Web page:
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Pernik, the Old Fortress Town

Straddling both banks of the Struma River in the beautiful Pernik Valley, Pernik is the capital of the municipality of the same name. It has a population of 91,883.

Its scenic location between the Vitosha, Viskyar and Golo Bardo Mountain ranges makes it an ideal place for those who want to work in the capital Sofia, yet find cheaper accommodation away from the city’s hustle and bustle. It is also close to the borders of Serbia, Greece and Macedonia making it a great base to explore some of Bulgarian’s neighbours.

Getting There

Pernik lies in Western Bulgaria just 30 km south west of the capital, 59 km north east of Kyustendil, 70 km north of Blagoevgrad, 52 km from Vidin, 42 km from the spa town Sandanski and only 50 km from Nis in Serbia. Its ideal location means that there are plenty of places to visit for shopping and recreation. Sofia is home to the nearest international airport and there are also good bus and rail links to the capital and to Greece.

A Dip Back in Time

Pernik was the site of a Thracian fortress and its history can be traced back to the 4th century BC. The Roman colonized the area and in the 9th century it became part of the First Bulgarian Empire.  Its name is known to have been derived from that of the Slavic god Perun, although it was once called Krakra after a governor man who ruled here. The town played a significant role as a stronghold against attacks from the Byzantine Empire in the 11th century. The Ottomans took control in 1396 and ruled until 1878 and the town lost its importance and was no more than a small stockbreeding area. However, after the liberation, Pernik became industrialized and developed its role as a centre for coal and heavy industry and miners homes were built on the banks of the Struma River. It name changed to Dimitrovo after the Bulgarian Communist chief Georgi Dimitrov but reverted back to Pernik in 1962.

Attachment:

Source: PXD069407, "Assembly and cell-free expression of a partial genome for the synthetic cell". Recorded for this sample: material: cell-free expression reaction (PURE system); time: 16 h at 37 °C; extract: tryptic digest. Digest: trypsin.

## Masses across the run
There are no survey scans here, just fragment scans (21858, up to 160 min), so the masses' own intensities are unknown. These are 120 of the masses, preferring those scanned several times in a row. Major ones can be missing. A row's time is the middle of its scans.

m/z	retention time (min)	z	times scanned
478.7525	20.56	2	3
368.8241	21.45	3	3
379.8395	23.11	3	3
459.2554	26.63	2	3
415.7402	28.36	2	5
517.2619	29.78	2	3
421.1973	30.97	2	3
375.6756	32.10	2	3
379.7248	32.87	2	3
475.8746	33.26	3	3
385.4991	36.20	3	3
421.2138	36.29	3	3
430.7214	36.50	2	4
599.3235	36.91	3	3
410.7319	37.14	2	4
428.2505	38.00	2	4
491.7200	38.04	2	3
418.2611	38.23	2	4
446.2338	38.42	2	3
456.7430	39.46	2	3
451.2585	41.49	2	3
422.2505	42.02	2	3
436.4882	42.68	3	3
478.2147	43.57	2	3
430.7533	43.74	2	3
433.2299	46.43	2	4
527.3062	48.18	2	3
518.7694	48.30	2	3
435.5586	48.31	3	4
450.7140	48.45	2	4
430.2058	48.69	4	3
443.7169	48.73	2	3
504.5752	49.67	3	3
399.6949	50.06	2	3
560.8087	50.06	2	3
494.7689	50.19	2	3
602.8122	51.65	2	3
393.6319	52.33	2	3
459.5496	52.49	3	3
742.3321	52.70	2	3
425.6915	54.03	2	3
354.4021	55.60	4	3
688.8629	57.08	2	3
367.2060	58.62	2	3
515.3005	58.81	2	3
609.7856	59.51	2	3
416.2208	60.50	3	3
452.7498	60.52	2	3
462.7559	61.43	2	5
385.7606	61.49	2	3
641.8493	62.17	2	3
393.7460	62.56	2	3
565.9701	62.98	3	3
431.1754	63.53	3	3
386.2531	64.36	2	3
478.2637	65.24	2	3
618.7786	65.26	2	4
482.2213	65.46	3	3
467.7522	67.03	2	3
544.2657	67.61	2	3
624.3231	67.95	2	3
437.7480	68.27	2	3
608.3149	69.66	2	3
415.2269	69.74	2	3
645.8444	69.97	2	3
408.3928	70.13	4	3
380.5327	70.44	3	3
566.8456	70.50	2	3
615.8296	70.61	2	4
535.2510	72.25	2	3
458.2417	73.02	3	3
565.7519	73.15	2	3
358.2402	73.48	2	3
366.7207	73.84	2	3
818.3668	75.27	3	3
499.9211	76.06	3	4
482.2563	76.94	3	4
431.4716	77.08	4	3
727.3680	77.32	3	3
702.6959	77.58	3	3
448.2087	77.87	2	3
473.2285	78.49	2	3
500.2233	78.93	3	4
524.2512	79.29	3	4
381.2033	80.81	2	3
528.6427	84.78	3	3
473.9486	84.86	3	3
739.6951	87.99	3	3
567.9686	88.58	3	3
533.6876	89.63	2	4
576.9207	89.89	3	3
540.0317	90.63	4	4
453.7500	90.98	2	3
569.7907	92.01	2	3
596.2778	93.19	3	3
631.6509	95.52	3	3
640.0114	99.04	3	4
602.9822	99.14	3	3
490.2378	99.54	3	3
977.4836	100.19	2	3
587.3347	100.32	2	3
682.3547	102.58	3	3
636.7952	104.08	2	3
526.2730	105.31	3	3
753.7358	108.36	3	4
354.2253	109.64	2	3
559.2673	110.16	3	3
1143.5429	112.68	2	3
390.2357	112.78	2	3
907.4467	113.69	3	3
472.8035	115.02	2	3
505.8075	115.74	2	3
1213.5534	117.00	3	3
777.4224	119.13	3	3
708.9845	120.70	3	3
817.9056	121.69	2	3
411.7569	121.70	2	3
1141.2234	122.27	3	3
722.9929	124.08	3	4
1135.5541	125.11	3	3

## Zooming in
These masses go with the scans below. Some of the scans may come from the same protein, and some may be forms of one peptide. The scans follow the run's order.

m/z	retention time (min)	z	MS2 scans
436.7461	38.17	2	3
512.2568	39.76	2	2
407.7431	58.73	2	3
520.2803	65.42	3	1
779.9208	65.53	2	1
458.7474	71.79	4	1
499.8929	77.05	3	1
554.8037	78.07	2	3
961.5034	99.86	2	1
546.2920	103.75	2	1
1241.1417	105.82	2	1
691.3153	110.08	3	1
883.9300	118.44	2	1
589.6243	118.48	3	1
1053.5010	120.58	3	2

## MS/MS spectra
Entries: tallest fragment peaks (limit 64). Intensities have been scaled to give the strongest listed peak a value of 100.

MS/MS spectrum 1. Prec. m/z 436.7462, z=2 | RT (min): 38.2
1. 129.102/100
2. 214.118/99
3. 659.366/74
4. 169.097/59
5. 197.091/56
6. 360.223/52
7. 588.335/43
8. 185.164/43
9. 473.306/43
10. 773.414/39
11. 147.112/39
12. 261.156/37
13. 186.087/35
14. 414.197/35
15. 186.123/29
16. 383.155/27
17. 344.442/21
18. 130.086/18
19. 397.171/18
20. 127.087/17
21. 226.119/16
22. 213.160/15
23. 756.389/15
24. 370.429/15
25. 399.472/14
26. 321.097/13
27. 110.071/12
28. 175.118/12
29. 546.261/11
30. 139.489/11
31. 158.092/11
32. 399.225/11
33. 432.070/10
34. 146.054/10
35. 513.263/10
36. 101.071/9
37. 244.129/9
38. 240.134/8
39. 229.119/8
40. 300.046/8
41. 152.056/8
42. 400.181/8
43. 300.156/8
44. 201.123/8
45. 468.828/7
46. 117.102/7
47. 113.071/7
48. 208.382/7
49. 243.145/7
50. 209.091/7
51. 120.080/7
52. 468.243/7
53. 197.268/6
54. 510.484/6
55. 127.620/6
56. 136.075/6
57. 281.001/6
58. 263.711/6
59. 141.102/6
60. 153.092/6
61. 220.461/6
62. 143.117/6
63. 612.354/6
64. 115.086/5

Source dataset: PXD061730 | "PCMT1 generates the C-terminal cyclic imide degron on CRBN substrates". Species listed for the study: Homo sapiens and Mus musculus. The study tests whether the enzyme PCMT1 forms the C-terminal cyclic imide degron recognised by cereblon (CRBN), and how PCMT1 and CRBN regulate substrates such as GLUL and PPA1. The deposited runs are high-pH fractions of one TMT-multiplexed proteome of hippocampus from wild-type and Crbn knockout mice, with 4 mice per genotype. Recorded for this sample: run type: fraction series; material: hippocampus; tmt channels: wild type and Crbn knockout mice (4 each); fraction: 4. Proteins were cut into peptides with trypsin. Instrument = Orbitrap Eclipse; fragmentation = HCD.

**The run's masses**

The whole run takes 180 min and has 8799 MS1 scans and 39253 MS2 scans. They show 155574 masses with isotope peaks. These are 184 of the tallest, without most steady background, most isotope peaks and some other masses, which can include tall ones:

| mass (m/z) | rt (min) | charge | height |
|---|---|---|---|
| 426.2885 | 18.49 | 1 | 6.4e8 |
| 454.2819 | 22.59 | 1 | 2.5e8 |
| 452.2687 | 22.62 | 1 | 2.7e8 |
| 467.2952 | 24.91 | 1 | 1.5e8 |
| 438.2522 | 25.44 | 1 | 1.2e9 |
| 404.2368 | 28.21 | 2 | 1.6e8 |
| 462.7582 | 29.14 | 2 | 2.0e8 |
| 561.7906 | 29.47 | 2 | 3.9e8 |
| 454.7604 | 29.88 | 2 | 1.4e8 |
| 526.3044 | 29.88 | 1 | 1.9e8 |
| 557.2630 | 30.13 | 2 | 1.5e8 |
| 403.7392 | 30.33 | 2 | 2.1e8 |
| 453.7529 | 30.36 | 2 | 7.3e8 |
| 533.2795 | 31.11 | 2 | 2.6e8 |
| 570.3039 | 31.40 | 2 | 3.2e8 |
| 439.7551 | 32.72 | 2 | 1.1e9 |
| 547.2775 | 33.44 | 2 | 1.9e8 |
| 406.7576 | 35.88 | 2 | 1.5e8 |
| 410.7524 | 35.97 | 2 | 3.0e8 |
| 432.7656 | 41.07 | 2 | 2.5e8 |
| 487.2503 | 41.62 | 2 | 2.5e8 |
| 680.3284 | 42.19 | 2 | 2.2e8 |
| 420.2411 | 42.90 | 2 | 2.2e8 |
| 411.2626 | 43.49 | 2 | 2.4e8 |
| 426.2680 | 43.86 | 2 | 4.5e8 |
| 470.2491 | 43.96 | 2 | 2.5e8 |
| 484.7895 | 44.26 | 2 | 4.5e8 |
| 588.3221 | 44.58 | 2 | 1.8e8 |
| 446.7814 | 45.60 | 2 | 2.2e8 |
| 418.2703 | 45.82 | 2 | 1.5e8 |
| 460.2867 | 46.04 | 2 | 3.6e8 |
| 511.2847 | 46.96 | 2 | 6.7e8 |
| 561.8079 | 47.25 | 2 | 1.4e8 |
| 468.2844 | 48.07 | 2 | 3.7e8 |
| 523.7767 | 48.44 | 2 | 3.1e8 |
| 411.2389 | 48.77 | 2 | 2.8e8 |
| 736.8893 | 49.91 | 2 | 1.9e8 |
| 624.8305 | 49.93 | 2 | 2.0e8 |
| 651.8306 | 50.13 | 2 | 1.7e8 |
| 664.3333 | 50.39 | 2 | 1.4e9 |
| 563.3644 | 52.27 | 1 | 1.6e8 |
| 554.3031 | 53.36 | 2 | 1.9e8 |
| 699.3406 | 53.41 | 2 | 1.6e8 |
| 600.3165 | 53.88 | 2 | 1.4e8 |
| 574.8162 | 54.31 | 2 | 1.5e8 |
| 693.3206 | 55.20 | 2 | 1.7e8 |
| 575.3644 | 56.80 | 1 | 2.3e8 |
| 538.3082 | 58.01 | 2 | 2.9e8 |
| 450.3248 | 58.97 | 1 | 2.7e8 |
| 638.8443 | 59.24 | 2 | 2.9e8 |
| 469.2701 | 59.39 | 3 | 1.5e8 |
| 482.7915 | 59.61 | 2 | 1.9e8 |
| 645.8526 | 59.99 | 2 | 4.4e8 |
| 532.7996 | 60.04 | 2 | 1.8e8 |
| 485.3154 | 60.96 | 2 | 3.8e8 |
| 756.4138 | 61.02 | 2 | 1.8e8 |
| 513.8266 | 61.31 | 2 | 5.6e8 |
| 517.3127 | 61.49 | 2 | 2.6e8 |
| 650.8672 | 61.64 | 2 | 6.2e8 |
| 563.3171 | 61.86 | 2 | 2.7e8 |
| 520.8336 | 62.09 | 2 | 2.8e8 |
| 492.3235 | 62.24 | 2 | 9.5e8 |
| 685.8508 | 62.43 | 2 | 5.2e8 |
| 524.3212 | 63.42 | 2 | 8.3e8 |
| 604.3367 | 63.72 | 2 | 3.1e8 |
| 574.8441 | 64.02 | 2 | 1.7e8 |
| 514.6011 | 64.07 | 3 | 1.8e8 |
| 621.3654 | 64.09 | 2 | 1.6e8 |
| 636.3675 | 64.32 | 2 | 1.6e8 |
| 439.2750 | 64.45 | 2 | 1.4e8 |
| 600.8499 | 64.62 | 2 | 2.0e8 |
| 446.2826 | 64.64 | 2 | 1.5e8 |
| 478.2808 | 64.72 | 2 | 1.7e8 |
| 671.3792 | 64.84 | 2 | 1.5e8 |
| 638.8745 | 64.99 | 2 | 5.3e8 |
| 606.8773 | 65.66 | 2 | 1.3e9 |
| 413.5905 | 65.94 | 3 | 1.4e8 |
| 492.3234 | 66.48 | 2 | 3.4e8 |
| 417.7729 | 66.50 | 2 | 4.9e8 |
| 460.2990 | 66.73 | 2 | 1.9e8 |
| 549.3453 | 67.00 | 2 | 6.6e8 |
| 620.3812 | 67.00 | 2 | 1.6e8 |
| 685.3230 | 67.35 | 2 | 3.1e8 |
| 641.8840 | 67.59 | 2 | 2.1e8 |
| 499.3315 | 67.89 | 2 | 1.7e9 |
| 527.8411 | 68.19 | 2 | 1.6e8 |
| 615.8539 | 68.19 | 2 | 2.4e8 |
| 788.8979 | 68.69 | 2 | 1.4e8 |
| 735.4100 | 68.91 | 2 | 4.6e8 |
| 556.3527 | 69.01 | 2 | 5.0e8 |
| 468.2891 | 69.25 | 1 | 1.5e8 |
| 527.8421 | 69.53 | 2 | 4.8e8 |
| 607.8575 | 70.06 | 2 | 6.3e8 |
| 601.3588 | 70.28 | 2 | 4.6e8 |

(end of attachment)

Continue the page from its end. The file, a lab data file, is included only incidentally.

Must See

Whilst Pernik is the country’s foremost mining towns there is some great architecture nestled among the new, modern buildings of the city centre. The Palace of Culture designed by architect Alexander Doubovik and built in the Fifties has a neoclassical appearance and its huge floorspace also houses the Boian Danovski Theatre, the Svetoslav Minkov research library, the city art gallery and art school and the Orpheus orchestra chamber. The sombre Mining Administration building built in the early Thirties is a key landmark as are the miners’ houses on the banks of the river. There is a mining Museum boasting this areas heritage and the Church of St John of Rila also has associations with the towns mining heritage in that it was built in 1919 under the direction of Ivan Simeonov who was the director of the mines at the time. Pernik also hosts a major festival each January known as the Surva International Festival of the Masquerade Games. It is a celebration to welcome in the New Year very similar to kukeri celebrations in other towns.

The History Museum is home to many of the archaeological findings gathered in the area particularly many pieces found around the fortress from the Neolithic era. The museum is also home to the richest exhibition of Thracian pottery in the Central Balkans and a spectacular collection of ancient reliefs and sculptures dedicated to pagan gods Asclepius and Hyigeia, both of whom were said to bring good health particularly in this region, which was rich in mineral springs. The remains of the medieval fortress, with its thick impenetrable walls, is one of the city’s best sites. The old statue of nobleman Krara is also present in the town – a reminder of its dignified past and there is a beautiful park perfect for relaxation and recreation.

There area surrounding the city is perfect for eco tourism and is host to lots of mineral spas near neighbouring towns of Rudarzi and Breznik. The beautiful natural Ostritza Reserve located in the mountainous area of the Golo Bardo is well worth visiting and provides some great hiking territory. Other natural wonders are the cliffs of Zemen, the gorge of the Erma River and the Duhlata Cave the longest cave on the Balkan Peninsula at 17, 500 m in length located at the foot of the Vitosha Mountain near the village of Bosnek. Obviously a trip out to the Vitosha Mountains is well worth the effort be it in winter when the ski season is underway or in summer for the many great hiking and walking routes.

Pictures courtesy of www.bulgariaphotos.net